Why wait for someone to “put a ring on it” if you could do it yourself?
That’s the idea behind the “self love” pinky ring that’s popping up on social media threads as a testament of a woman’s commitment to herself.
“An engagement ring is external love, whereas the pinky ring is entirely self-sufficient love,” said 23-year-old Aaryn Doyle of Ontario.
She and her best friend Vita Chambers showed off their matching bling on Instagram last month.
Laura Chambers, who lives in Maine, recently bought one for her daughter’s university graduation. She says she fell in love with the simple design as much as the message behind it.
“What better gift can one give to their daughter… a daily reminder to smile and put yourself first,” she said. “The ring represented everything we’d spent the formative years quietly instilling in our daughter: to be strong, do what makes you happy, be you and follow your instinct.”
All the women admit to having their own struggles with self-love at times. But the triangular trinket is supposed to serve as a daily reminder to love and honour oneself.
Melody Godfred came up with the idea for it after treating herself to a pinky ring, shortly after giving birth to her now-four-year-old twin girls.
“I… found myself drowning because I was never on my own priority list,” the 34-year-old L.A. entrepreneur said, looking back at the difficult time of managing life with two newborns.
She eventually learned to let go and accept herself (along with all her shortcomings) — a tough feat after having grown up surrounded by “super women” who held themselves to an ideal of perfection, even if it was to their detriment.
Seeing the stone on her little finger every day and remembering what it’s supposed to be convey, proved to be powerful for Godfred.
And when she launched her company Fred + Far with her friend Samina Far this past February, her hope was to help other women make that same mental shift.
“Up until now the only ring women have been taught to wear represents a symbol of commitment to someone else. And it’s also very contingent on being chosen.”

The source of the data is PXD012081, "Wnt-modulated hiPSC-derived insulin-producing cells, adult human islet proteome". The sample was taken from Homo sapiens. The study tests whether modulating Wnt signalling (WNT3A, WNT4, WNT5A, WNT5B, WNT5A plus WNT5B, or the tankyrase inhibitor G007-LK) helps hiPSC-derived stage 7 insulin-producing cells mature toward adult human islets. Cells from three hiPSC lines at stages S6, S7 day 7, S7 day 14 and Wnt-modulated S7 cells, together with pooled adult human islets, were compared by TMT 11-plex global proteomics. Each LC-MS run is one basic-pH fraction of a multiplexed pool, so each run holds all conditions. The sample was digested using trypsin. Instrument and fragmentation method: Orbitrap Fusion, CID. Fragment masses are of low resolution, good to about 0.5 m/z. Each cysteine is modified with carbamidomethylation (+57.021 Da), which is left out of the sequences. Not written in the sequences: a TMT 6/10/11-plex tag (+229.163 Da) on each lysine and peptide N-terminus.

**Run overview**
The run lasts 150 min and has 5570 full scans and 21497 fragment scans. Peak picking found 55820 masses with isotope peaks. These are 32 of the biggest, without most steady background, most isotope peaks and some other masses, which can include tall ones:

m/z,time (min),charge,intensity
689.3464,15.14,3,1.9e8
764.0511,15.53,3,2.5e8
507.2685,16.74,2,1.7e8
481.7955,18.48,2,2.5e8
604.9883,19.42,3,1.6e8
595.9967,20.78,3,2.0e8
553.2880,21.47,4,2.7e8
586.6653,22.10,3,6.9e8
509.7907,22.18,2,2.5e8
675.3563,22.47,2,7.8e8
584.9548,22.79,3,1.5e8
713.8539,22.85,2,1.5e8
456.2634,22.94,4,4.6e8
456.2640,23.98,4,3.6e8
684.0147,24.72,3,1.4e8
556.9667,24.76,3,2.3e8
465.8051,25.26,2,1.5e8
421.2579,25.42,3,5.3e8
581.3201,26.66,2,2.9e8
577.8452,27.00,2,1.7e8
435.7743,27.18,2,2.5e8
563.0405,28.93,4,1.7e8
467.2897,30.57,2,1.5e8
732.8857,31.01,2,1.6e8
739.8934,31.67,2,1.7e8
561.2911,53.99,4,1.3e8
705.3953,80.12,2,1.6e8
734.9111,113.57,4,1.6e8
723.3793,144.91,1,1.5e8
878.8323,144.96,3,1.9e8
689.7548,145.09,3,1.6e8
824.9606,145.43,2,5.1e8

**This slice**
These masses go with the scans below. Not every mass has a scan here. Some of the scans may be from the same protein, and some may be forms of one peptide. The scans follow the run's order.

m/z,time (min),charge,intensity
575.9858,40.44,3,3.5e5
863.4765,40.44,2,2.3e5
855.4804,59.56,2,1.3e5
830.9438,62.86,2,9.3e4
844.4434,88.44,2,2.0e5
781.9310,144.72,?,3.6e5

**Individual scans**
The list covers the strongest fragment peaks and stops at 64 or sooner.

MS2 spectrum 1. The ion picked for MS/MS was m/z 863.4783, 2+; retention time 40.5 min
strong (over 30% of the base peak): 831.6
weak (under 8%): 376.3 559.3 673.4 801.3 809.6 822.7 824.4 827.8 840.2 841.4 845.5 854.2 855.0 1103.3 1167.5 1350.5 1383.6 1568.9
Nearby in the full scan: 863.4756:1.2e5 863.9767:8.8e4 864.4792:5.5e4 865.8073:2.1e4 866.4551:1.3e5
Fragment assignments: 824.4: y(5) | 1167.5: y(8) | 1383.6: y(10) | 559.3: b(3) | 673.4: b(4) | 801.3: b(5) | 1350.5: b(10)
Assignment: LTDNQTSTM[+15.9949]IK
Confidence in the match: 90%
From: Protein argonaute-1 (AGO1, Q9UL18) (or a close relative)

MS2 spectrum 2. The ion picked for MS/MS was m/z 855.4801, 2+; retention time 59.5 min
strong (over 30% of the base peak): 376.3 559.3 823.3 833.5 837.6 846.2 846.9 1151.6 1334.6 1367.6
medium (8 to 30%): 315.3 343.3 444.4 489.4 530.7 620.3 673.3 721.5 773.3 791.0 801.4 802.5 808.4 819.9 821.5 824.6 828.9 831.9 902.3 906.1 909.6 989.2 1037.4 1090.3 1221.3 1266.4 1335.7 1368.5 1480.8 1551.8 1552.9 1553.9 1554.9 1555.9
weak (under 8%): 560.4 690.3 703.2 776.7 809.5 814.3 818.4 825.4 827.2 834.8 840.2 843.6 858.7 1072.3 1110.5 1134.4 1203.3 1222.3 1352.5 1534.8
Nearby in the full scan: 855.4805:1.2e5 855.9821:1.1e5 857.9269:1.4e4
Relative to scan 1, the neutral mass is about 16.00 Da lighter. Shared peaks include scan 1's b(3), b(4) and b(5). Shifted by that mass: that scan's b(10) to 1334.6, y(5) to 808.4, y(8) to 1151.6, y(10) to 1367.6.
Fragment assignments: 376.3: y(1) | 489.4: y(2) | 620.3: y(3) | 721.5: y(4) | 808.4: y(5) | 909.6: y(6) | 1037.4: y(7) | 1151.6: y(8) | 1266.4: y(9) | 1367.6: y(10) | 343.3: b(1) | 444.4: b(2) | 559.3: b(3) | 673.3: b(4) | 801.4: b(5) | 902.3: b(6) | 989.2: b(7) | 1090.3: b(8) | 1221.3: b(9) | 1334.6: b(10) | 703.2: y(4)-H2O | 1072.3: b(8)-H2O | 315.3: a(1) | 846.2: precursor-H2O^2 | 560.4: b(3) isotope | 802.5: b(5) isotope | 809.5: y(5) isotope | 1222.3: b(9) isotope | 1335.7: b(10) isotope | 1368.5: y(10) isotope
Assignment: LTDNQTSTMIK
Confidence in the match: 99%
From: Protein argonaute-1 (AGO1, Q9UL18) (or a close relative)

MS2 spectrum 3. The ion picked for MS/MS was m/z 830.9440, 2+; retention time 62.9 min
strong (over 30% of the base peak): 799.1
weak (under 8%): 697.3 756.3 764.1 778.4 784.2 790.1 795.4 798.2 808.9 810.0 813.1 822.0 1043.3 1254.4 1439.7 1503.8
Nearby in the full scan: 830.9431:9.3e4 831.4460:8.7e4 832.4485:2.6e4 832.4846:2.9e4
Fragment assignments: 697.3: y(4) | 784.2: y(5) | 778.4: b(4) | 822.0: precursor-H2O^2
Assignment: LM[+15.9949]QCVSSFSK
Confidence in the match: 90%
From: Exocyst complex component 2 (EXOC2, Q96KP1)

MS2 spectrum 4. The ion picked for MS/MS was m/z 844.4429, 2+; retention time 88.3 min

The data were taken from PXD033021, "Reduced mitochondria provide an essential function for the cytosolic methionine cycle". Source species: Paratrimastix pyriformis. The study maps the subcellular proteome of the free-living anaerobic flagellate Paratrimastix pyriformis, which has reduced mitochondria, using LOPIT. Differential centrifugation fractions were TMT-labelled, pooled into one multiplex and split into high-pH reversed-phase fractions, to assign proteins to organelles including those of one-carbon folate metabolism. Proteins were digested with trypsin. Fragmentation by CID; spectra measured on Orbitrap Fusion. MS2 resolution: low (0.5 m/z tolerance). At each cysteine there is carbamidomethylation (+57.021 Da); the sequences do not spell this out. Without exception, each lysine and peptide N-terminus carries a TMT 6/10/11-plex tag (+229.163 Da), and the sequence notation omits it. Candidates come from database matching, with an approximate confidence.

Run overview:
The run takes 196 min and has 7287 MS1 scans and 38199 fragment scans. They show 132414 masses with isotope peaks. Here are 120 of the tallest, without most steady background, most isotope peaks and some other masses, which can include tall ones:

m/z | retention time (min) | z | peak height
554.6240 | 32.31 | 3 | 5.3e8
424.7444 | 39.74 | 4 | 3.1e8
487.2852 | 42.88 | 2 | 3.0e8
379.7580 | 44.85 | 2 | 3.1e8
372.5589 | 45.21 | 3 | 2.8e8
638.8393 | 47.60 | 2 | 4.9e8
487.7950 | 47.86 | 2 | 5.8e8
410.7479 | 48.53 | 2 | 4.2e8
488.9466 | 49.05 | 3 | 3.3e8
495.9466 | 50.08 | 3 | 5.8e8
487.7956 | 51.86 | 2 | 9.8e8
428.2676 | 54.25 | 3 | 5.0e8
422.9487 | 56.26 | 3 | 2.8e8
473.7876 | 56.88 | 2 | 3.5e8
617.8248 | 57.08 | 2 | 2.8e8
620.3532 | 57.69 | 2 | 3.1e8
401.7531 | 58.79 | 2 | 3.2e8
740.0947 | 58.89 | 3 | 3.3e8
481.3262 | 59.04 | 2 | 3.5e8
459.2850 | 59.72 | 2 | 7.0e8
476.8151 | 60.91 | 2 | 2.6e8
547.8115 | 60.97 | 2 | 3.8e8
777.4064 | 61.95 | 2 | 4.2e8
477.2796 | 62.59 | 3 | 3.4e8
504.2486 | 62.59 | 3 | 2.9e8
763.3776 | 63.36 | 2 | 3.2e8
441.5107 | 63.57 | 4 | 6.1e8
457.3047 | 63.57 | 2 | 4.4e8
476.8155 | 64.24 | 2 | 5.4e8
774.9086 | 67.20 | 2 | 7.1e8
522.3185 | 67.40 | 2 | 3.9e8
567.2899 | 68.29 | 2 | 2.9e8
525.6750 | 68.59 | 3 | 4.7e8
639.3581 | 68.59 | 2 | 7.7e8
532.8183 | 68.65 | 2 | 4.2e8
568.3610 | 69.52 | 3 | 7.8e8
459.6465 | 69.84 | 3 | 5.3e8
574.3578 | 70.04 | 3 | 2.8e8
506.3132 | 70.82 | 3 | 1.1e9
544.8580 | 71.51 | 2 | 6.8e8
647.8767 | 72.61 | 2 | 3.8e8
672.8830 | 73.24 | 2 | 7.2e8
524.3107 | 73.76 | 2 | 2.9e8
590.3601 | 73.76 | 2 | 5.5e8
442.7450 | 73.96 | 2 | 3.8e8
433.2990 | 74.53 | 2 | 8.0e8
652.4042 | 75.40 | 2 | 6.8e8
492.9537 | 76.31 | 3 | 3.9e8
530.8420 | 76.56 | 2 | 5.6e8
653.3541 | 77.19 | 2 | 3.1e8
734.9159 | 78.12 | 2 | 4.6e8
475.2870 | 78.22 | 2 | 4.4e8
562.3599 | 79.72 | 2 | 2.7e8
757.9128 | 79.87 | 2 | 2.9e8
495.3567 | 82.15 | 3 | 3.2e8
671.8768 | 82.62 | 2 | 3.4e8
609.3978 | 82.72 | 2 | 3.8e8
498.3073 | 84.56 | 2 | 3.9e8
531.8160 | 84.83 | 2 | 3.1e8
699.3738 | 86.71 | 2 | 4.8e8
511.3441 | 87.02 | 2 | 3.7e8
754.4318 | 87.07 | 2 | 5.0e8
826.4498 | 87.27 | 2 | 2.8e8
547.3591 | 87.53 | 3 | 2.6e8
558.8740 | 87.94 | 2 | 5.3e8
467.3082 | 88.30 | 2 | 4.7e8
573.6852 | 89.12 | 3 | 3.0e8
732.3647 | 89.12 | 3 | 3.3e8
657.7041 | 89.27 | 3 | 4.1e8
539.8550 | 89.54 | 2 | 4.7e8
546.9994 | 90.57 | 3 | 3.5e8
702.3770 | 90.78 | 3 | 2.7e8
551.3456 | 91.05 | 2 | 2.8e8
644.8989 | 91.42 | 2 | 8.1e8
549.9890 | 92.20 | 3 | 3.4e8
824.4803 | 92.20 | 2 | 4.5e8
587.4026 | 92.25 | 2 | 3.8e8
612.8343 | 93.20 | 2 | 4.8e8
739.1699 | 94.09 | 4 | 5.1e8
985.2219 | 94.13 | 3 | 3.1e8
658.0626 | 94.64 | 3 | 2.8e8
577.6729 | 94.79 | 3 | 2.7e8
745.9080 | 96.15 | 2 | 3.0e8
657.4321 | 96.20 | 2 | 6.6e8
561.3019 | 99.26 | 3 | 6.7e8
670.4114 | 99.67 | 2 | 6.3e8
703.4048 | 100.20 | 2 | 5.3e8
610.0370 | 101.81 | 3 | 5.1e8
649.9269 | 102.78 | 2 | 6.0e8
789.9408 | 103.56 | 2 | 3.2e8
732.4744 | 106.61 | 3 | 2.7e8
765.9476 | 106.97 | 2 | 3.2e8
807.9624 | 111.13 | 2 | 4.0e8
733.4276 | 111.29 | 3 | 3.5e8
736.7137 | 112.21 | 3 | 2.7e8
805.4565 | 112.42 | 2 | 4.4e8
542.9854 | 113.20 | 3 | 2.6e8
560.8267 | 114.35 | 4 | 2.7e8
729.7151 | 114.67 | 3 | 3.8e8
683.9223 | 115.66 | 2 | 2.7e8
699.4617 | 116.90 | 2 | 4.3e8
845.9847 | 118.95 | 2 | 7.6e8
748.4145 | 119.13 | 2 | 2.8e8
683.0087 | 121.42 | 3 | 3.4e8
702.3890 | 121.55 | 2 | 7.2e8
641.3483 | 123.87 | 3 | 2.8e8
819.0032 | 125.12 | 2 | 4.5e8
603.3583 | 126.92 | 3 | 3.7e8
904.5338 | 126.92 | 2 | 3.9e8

“We’ve been taught that we all need a ring, and it needs to be big and …that if it’s not big and we’re not chosen then we’re not of value.
“We’re kind of taking that narrative and turning it over, saying, ‘you know what, I’m going to use this as a tool for empowering myself.”
The Fred + Far rings are all 1.5-carat conflict-free white sapphires that either come in a sterling silver setting (for USD$150) or solid gold for roughly double the price.
Each purchase comes with a “pinky promise pledge card to commemorate the commitment” a woman is making to herself.
Skeptics might be asking themselves: “Isn’t this just another ploy to sell rings?” After all, diamond engagement rings became part of our culture when the diamond company De Beers instilled in us that “A Diamond is Forever.”
Godfred doesn’t mind the criticism.
“At the end of the day, our goal is to spread the mission of self love,” she said.
“We’re happy this conversation is happening even if it’s not always taken in a positive light. I still think it’s spreading the message and that, for us, is absolutely the most important thing.”
She also points out that she and her business partner are not jewelers by trade. In fact, down the road, they may even sell something entirely different to remind women of their relationship with themselves.
As for Doyle and Chambers, as much as they love their pinky rings, both admitted they wouldn’t shy away from posting their engagement rings online when that moment comes.
“I believe both rings go hand in hand,” 23-year-old Chambers said. “Both should be celebrated.”
According to mythology, she added, the Greeks believed we were born as a whole but were then ripped apart into two, leaving us to search for our other halves (i.e. our “soul mates”).
“I think for you to find your other half,” she said, “you need to find yourself first.”